Written by, starring, and directed by Alison Rich, The Other Morgan is the short film that was programmed with Strawberry Mansion. Centered around an absurd premise, the reason Rich’s character is the “other” Morgan, the short blends a twee tone with enjoyable character acting to create a largely entertain film. The ludicrous premise of the short makes it a well chosen pairing for the following feature.
Taking heavy influence from Terry Gilliam’s Brazil, directors Kentucker Audley and Albert Birney created their own take on the surrealist portrayal of bureaucracy in Strawberry Mansion. Set in the 1980’s idea of the near future, the film playfully blends live action with stop motion and animation to create a unique look for the dream heavy feature.
James Preble (played by director Kentucker Audley) works for the government to audit people who have not paid the taxes on their dreams. The eccentric Arabella, or Bella for short, (Penny Fuller) alerts Preble that she has never paid taxes on her dreams, so that he will come out to her home for an audit. Upon arriving at her remote location, Preble is greeted with over 2,000 VHS tapes each containing one of Bella’s dreams. While meticulously viewing each of them, Preble becomes enamored with Bella’s younger dream self (Grace Glowicki) and eventually stumbles into a conspiracy theory within the dream state.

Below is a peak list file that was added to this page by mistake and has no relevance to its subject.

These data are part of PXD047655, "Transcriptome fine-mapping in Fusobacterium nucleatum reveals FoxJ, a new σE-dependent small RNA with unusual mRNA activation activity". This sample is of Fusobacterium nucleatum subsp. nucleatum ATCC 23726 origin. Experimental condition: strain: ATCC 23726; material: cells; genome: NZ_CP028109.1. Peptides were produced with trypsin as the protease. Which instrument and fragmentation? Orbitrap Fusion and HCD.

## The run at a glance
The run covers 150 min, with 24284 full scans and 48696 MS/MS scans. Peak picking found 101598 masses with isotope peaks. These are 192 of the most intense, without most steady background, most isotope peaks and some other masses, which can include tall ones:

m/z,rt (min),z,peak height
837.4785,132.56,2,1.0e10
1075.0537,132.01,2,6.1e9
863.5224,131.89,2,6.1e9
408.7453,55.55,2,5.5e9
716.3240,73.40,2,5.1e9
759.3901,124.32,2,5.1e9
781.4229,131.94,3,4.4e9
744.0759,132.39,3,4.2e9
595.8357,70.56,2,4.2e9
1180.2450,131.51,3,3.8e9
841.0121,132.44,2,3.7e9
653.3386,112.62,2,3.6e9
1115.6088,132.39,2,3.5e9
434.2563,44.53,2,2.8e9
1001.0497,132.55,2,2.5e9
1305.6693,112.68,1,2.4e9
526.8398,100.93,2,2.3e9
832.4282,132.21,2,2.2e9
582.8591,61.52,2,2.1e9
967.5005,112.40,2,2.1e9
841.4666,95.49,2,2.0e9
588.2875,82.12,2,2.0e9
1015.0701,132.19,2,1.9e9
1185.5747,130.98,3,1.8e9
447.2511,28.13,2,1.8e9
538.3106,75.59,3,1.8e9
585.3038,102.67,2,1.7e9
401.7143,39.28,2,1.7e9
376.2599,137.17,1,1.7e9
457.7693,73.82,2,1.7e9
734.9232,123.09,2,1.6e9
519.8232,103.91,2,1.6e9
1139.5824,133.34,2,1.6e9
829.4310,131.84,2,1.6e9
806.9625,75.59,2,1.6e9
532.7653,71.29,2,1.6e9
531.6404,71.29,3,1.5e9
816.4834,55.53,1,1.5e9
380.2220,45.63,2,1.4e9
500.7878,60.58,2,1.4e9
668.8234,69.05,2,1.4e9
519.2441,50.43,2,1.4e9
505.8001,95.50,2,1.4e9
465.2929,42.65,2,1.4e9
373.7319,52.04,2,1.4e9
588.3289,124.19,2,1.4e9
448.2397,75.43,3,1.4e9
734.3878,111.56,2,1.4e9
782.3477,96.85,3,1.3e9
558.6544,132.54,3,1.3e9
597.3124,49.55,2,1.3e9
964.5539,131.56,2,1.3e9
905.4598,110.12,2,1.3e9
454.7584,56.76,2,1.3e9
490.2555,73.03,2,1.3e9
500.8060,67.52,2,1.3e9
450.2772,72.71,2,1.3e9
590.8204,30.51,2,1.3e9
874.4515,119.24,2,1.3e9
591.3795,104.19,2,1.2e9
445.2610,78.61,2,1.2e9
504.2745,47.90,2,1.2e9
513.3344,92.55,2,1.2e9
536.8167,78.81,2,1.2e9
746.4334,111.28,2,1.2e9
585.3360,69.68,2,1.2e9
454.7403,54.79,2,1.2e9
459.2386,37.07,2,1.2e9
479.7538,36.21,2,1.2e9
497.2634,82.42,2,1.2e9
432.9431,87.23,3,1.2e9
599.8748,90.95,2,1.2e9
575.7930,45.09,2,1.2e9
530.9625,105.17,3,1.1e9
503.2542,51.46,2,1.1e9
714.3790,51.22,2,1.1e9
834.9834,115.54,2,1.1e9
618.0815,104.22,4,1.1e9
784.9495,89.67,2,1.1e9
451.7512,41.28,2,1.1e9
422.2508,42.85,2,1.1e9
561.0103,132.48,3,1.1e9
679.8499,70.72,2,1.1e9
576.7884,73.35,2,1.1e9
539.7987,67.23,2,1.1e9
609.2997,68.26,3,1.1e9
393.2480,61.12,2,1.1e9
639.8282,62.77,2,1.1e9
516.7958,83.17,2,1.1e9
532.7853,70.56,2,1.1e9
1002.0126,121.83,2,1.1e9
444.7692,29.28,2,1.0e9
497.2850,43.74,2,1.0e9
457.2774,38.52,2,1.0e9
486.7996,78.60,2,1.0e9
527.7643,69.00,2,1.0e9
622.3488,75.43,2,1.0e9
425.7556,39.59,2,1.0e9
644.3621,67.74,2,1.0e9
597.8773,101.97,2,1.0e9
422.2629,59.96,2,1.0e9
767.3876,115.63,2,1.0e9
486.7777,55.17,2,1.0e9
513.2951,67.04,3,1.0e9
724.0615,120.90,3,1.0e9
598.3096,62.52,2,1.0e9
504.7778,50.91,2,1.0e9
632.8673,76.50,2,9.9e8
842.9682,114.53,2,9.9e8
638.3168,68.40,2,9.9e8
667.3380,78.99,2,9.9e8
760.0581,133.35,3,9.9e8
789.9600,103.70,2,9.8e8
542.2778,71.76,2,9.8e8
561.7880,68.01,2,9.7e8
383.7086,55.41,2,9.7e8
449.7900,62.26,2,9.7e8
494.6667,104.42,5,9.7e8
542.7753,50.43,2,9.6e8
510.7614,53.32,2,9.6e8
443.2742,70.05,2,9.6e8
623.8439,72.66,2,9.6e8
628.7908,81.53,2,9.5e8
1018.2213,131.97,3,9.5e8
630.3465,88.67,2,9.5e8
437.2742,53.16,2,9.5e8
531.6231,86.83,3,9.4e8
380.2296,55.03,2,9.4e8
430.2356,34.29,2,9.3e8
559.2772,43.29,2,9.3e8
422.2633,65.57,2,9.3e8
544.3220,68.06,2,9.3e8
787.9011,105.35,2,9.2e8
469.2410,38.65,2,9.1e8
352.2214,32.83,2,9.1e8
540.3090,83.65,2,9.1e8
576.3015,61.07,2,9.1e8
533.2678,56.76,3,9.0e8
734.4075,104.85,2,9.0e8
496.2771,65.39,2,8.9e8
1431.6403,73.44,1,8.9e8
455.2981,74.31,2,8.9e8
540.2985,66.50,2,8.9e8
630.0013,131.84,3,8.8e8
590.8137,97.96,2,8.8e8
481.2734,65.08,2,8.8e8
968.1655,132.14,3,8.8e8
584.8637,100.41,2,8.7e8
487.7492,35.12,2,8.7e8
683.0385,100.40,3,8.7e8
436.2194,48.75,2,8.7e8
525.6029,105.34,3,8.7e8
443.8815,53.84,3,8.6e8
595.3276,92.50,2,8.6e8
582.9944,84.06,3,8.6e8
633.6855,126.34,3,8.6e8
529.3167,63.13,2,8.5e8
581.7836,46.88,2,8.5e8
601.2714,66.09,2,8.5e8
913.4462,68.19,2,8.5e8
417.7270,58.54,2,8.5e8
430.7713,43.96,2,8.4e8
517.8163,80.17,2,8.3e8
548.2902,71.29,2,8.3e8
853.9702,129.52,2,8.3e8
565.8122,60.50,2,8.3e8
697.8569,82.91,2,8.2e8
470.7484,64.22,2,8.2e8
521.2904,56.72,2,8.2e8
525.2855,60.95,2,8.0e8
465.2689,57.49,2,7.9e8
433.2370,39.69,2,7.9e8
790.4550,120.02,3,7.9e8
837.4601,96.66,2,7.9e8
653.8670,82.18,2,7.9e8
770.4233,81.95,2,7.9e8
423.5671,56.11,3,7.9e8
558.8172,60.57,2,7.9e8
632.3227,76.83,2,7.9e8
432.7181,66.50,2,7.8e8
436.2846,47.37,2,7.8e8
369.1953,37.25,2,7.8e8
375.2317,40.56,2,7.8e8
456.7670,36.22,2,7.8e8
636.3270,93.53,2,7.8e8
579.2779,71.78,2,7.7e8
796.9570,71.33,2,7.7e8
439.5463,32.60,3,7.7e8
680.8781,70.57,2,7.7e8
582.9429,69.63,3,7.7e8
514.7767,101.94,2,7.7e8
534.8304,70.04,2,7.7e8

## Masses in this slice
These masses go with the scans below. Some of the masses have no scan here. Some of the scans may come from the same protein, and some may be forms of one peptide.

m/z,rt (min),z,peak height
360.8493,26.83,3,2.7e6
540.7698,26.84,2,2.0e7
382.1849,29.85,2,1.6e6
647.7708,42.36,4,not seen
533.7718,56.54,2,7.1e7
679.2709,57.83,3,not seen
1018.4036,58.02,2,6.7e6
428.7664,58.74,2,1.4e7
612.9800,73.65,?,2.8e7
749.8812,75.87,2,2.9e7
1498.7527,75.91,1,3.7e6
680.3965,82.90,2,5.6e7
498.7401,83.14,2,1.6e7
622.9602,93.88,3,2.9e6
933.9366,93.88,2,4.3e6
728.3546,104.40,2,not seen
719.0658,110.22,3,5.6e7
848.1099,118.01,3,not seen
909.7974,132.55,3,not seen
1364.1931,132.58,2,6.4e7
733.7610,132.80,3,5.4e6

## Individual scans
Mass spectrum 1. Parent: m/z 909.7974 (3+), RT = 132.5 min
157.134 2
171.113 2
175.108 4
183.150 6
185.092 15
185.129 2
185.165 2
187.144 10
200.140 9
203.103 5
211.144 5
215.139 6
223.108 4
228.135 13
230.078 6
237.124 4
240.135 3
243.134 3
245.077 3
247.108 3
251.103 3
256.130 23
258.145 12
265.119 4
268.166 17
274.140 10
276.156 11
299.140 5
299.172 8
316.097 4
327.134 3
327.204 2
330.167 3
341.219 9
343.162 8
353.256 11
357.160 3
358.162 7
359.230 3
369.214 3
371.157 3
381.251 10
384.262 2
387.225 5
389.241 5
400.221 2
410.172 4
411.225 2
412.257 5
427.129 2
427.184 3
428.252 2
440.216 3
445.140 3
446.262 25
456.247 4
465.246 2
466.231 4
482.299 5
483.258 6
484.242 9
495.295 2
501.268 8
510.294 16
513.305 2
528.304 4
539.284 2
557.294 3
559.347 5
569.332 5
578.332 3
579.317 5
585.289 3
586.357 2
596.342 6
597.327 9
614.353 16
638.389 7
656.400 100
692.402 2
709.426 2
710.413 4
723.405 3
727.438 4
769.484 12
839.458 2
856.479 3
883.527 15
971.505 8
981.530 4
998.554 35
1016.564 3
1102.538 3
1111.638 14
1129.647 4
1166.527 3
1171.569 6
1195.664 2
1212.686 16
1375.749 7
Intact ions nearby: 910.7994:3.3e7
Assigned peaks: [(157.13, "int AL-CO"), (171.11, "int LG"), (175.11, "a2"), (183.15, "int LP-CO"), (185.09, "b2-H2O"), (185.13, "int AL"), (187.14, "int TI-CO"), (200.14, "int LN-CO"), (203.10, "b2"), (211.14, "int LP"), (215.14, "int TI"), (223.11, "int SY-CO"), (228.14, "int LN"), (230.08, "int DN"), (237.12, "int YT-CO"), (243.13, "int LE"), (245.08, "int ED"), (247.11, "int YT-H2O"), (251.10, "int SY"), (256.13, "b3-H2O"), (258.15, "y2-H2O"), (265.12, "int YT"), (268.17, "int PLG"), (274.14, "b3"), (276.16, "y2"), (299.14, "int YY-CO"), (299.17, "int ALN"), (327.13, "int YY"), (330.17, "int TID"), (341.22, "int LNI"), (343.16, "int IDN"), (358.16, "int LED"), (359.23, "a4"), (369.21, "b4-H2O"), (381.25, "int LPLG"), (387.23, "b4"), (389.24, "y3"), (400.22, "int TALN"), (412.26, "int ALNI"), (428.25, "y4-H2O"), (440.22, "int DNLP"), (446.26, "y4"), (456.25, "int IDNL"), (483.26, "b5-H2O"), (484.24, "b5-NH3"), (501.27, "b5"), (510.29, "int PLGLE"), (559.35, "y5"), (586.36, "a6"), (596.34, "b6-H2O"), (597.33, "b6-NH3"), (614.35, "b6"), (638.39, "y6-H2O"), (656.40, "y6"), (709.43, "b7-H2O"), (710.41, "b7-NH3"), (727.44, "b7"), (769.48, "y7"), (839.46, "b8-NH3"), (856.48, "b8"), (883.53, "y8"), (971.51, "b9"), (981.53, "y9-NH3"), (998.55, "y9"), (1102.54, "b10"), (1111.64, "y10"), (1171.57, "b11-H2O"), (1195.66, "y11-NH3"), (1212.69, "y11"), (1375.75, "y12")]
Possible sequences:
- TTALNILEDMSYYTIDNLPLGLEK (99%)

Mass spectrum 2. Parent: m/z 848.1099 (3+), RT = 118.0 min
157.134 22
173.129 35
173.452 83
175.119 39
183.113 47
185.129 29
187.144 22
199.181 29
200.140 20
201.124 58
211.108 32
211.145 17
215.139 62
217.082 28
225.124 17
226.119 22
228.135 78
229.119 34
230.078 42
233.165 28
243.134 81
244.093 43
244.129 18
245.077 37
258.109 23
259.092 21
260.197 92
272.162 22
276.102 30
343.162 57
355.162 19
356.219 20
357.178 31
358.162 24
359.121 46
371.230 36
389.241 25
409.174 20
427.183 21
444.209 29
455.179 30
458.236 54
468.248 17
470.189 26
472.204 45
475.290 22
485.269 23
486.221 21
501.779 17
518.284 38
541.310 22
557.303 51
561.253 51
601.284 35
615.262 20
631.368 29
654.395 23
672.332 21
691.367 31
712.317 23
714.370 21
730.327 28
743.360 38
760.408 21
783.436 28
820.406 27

Focusing so much on dreams, Strawberry Mansion leans heavily into a style above substance hierarchy. The plot may be simple to a fault, but the sensory experience more than makes up for it. The production design of each dream looks artificial and cheap but in a way that is endearing. From Preble’s all pink one room home to Bella’s sound studio field, the artificiality enhances the dream aesthetic rather than detract from it. While the mise en scène helps to sell the directors’ unique world, Dan Deacon’s perfect, haunting synthesizer score brings everything together.
Implementing significant homages to many of the 1980’s trippier features, the Strawberry Mansion nails the most important aspects in creating a surrealist cult film. Any widespread adoption or commercial success may be out of the film’s reach, but headlined by a perfect score, it will fit nicely into midnight, cult screenings for years to come.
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